58 Permutations and Combinations Examples: A photographer is going to take a photo for 9 students. r of the students are girls and the other 5 are boys. The photographer requires the students to stand in one row and girls should not be adjacent. How many choices could the photographer make? boy boy boy boy boy
59 Permutations and Combinations Examples: A photographer is going to take a photo for 9 students. r of the students are girls and the other 5 are boys. The photographer requires the students to stand in one row and girls should not be adjacent. How many choices could the photographer make? boy boy boy boy boy If girls are allowed to be adjacent, but cannot form concecutive 3, how many choices could the photographer make?
60 Conditional Probability
61 Conditional Probability Example 2.24 Complex components are assembled in a plant that uses two different assembly lines, A and B. Line A uses older equipment than B, so it is somewhat slower and less reliable. Suppose on a given day line A has assembled 8 components, of which 2 have been identified as defective (D) and 6 as nondefective (ND), whereras B has produced 1 defective and 9 nondefective components. This information is summarized in the following table. Line Condition D ND A 2 6 B 1 9 Unaware of this information, the sales manager randomly selects 1 of these 18 components for a demonstration.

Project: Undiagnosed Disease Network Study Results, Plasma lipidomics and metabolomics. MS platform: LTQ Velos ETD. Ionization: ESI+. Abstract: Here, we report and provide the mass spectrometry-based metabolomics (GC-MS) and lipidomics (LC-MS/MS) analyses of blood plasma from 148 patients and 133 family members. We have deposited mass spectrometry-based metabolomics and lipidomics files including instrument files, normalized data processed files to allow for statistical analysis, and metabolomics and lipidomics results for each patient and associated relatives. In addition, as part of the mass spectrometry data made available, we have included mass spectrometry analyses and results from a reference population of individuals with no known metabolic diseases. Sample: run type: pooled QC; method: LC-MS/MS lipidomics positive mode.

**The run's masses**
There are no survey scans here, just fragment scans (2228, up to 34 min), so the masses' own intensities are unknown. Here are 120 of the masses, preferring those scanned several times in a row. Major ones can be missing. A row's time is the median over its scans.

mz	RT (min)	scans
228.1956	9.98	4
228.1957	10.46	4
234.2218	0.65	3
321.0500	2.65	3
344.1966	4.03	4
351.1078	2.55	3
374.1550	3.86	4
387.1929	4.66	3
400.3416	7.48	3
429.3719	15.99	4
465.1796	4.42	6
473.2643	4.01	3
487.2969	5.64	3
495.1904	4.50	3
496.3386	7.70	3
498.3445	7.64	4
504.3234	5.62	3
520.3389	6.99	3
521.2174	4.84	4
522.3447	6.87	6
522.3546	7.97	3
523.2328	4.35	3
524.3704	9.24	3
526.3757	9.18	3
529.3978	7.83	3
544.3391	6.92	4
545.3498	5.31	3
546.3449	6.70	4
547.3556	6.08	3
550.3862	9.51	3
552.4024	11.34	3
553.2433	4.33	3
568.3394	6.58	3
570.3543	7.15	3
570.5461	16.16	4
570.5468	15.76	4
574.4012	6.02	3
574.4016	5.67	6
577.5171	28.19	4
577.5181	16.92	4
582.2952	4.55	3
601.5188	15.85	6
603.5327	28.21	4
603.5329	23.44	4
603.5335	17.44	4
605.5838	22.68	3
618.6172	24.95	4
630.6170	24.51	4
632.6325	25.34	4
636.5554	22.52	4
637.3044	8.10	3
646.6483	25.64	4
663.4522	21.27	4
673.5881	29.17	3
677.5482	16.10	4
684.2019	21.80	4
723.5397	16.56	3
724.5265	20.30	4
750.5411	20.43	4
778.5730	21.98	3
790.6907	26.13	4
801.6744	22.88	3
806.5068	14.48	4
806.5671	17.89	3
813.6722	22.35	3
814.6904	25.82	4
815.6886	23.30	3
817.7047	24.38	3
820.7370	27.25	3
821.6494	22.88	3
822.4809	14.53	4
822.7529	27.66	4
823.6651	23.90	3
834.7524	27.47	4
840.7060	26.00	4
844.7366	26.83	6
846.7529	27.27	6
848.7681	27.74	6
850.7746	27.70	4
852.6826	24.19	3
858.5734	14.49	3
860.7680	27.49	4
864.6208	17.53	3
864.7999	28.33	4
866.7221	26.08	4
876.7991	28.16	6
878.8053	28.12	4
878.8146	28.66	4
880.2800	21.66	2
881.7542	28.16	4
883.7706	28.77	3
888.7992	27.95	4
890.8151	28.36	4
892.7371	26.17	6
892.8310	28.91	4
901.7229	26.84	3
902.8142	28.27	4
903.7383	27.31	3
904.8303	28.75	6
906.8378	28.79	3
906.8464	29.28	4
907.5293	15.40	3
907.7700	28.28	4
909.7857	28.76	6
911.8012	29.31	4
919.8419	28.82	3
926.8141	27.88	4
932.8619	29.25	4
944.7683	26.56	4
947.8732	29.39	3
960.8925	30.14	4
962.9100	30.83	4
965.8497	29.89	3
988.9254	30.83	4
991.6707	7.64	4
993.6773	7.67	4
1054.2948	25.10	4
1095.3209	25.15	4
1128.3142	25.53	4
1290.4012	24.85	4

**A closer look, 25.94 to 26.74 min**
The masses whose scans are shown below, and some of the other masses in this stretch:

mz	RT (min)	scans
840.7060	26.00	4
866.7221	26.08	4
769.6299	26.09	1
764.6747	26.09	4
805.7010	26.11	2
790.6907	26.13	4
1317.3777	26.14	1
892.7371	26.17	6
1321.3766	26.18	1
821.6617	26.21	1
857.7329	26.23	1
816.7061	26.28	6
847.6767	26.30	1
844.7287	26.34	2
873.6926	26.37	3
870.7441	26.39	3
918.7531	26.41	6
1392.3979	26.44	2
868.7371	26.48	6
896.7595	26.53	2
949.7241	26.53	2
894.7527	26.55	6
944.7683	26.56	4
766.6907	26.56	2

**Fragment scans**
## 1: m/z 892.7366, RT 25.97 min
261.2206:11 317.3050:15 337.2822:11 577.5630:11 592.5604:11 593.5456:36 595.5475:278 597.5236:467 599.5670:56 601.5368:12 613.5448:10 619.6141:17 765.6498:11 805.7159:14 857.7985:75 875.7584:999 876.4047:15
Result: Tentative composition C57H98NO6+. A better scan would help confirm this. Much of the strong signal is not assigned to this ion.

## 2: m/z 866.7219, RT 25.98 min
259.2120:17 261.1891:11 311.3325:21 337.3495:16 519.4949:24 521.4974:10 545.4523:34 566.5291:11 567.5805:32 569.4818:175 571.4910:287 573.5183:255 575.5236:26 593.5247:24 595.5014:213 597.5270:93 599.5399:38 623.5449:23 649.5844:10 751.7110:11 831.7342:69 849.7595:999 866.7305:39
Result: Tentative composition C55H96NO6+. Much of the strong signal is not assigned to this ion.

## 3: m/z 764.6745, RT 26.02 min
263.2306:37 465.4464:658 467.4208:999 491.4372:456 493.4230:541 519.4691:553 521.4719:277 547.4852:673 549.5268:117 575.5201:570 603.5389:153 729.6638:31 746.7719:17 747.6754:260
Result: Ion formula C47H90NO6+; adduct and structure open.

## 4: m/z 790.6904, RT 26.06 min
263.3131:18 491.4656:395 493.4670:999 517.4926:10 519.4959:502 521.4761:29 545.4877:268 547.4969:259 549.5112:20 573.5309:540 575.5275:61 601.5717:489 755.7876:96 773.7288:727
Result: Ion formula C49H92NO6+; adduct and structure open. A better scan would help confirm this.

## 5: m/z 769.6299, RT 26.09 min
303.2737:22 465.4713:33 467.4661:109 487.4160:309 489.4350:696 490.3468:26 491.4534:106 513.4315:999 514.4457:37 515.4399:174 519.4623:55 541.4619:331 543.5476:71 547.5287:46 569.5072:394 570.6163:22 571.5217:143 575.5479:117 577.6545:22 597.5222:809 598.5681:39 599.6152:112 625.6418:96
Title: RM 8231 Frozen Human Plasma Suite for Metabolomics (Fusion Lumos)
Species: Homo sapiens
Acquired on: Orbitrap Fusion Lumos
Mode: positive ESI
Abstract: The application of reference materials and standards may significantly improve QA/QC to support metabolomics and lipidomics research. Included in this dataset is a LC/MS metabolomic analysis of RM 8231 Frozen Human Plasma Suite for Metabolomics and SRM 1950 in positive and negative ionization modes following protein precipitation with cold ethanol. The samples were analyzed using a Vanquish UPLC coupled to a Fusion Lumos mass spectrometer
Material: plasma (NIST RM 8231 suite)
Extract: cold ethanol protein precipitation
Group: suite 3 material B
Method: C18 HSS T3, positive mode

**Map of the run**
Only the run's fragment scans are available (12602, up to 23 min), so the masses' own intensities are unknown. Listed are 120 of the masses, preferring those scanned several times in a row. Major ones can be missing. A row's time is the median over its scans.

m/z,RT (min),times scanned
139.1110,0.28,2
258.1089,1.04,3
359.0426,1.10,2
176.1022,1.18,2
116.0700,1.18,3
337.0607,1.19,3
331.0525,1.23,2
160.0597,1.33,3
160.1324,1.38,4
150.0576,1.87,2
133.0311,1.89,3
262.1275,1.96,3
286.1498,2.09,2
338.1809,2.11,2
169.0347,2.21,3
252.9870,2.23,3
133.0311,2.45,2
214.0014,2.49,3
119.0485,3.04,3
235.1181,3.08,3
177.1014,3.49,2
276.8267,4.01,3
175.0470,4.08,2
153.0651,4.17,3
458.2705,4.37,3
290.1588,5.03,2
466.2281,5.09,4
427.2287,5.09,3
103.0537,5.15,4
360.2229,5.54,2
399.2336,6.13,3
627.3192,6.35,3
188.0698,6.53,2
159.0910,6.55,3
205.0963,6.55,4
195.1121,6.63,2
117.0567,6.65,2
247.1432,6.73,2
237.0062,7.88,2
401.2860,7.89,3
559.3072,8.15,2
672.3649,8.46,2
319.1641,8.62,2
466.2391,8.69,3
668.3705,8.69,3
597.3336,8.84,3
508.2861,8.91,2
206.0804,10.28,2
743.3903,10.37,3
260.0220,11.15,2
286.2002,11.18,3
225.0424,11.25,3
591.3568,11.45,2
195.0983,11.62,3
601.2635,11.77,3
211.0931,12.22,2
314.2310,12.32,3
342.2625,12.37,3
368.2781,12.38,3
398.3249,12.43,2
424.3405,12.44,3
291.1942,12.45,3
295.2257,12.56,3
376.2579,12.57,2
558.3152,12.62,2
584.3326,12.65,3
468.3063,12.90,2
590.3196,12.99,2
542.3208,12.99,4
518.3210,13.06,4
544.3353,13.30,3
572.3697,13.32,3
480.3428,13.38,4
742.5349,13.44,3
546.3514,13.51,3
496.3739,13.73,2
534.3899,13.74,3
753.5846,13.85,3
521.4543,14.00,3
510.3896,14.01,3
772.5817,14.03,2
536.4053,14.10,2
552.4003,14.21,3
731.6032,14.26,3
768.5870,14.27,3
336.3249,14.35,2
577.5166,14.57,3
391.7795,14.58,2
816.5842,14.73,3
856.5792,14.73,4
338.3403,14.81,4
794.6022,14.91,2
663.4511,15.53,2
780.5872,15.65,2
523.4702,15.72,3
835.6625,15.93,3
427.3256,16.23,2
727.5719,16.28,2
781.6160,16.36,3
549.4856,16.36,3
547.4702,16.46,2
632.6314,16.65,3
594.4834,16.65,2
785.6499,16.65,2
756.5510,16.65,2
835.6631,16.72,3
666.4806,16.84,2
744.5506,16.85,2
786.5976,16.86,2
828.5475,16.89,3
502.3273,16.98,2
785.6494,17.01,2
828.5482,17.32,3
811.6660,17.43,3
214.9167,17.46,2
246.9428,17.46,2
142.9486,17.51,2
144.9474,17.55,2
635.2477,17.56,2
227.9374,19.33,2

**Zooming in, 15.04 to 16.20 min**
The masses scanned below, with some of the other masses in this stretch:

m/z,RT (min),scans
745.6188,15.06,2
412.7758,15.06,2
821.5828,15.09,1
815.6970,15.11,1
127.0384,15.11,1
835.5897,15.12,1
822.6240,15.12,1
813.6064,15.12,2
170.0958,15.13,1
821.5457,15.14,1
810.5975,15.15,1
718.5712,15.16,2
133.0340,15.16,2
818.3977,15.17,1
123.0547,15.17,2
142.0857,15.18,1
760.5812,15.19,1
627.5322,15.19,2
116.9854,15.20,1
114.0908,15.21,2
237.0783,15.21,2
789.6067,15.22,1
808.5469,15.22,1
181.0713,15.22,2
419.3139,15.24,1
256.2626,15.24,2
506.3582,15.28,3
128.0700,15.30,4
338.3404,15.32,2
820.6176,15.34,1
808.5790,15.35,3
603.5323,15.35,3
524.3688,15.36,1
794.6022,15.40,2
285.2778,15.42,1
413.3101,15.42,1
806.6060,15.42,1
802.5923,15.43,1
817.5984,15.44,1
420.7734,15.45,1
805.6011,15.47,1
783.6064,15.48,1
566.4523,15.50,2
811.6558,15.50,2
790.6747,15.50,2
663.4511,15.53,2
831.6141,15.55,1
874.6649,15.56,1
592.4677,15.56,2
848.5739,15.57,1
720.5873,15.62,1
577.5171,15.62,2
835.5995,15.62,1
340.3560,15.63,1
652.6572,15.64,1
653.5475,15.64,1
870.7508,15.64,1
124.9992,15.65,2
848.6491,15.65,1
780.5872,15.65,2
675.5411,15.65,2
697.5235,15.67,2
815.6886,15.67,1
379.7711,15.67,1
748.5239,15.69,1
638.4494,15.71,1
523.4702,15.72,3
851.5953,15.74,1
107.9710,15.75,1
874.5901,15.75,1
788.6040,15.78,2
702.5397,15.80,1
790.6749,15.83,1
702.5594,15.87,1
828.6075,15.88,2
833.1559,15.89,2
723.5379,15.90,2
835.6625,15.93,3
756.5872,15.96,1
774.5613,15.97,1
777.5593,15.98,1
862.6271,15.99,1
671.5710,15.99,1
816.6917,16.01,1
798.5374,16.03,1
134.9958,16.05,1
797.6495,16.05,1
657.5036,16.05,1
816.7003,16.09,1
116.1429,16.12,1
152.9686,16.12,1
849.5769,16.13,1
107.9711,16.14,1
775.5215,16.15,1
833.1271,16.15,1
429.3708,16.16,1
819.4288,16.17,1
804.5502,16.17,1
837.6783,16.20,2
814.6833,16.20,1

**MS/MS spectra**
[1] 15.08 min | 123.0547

62 Conditional Probability Line Condition D ND A 2 6 B 1 9 P({line A component selected}) = N(A) N = 8 18 = 4 9
63 Conditional Probability Line Condition D ND A 2 6 B 1 9 P({line A component selected}) = N(A) N = 8 18 = 4 9 However, if the chosen component turns out to be defective, then it s more likely for the component to be produced by line A. That s because we are now focusing on column D and the component must have been 1 of 3 in the D column. Mathematically speaking, P(A D) = 2 3 = = P(A D) PD
64 Conditional Probability Line Condition D ND A 2 6 B 1 9 P(A) = 4 9 = P(A D) = 2 3 Because we have some prior knowledge that the selected component is defective.
65 Conditional Probability
66 Conditional Probability Definition For any two events A and B with P(B) > 0, the conditional probability of A given that B has occurred is defined by P(A B) = P(A B) P(B)
67 Conditional Probability Definition For any two events A and B with P(B) > 0, the conditional probability of A given that B has occurred is defined by P(A B) = P(A B) P(B) Event B is the prior knowledge. Due to the presence of event B, the probability for event A to happen changed.
68 Conditional Probability
69 Conditional Probability Example: A maintenance firm has gathered the following information regarding the failure mechanisms for air conditioning systems: evidence of gas leaks yes no evidence of yes electrical failure no 32 3 The units without evidence of gas leaks or electrical failure showed other types of failure. If this is a representative sample of AC failure, find the probability for (a)there is evidence of electrical failure given that there was a gas leak; (b)there is evidence of a gas leak given that there is evidence of electrical failure.
70 Conditional Probability
71 Conditional Probability The Multiplication Rule P(A B) = P(A B) P(B)
72 Conditional Probability The Multiplication Rule P(A B) = P(A B) P(B) This is obtained directly from the definition of conditional probability: P(A B) P(A B) = P(B)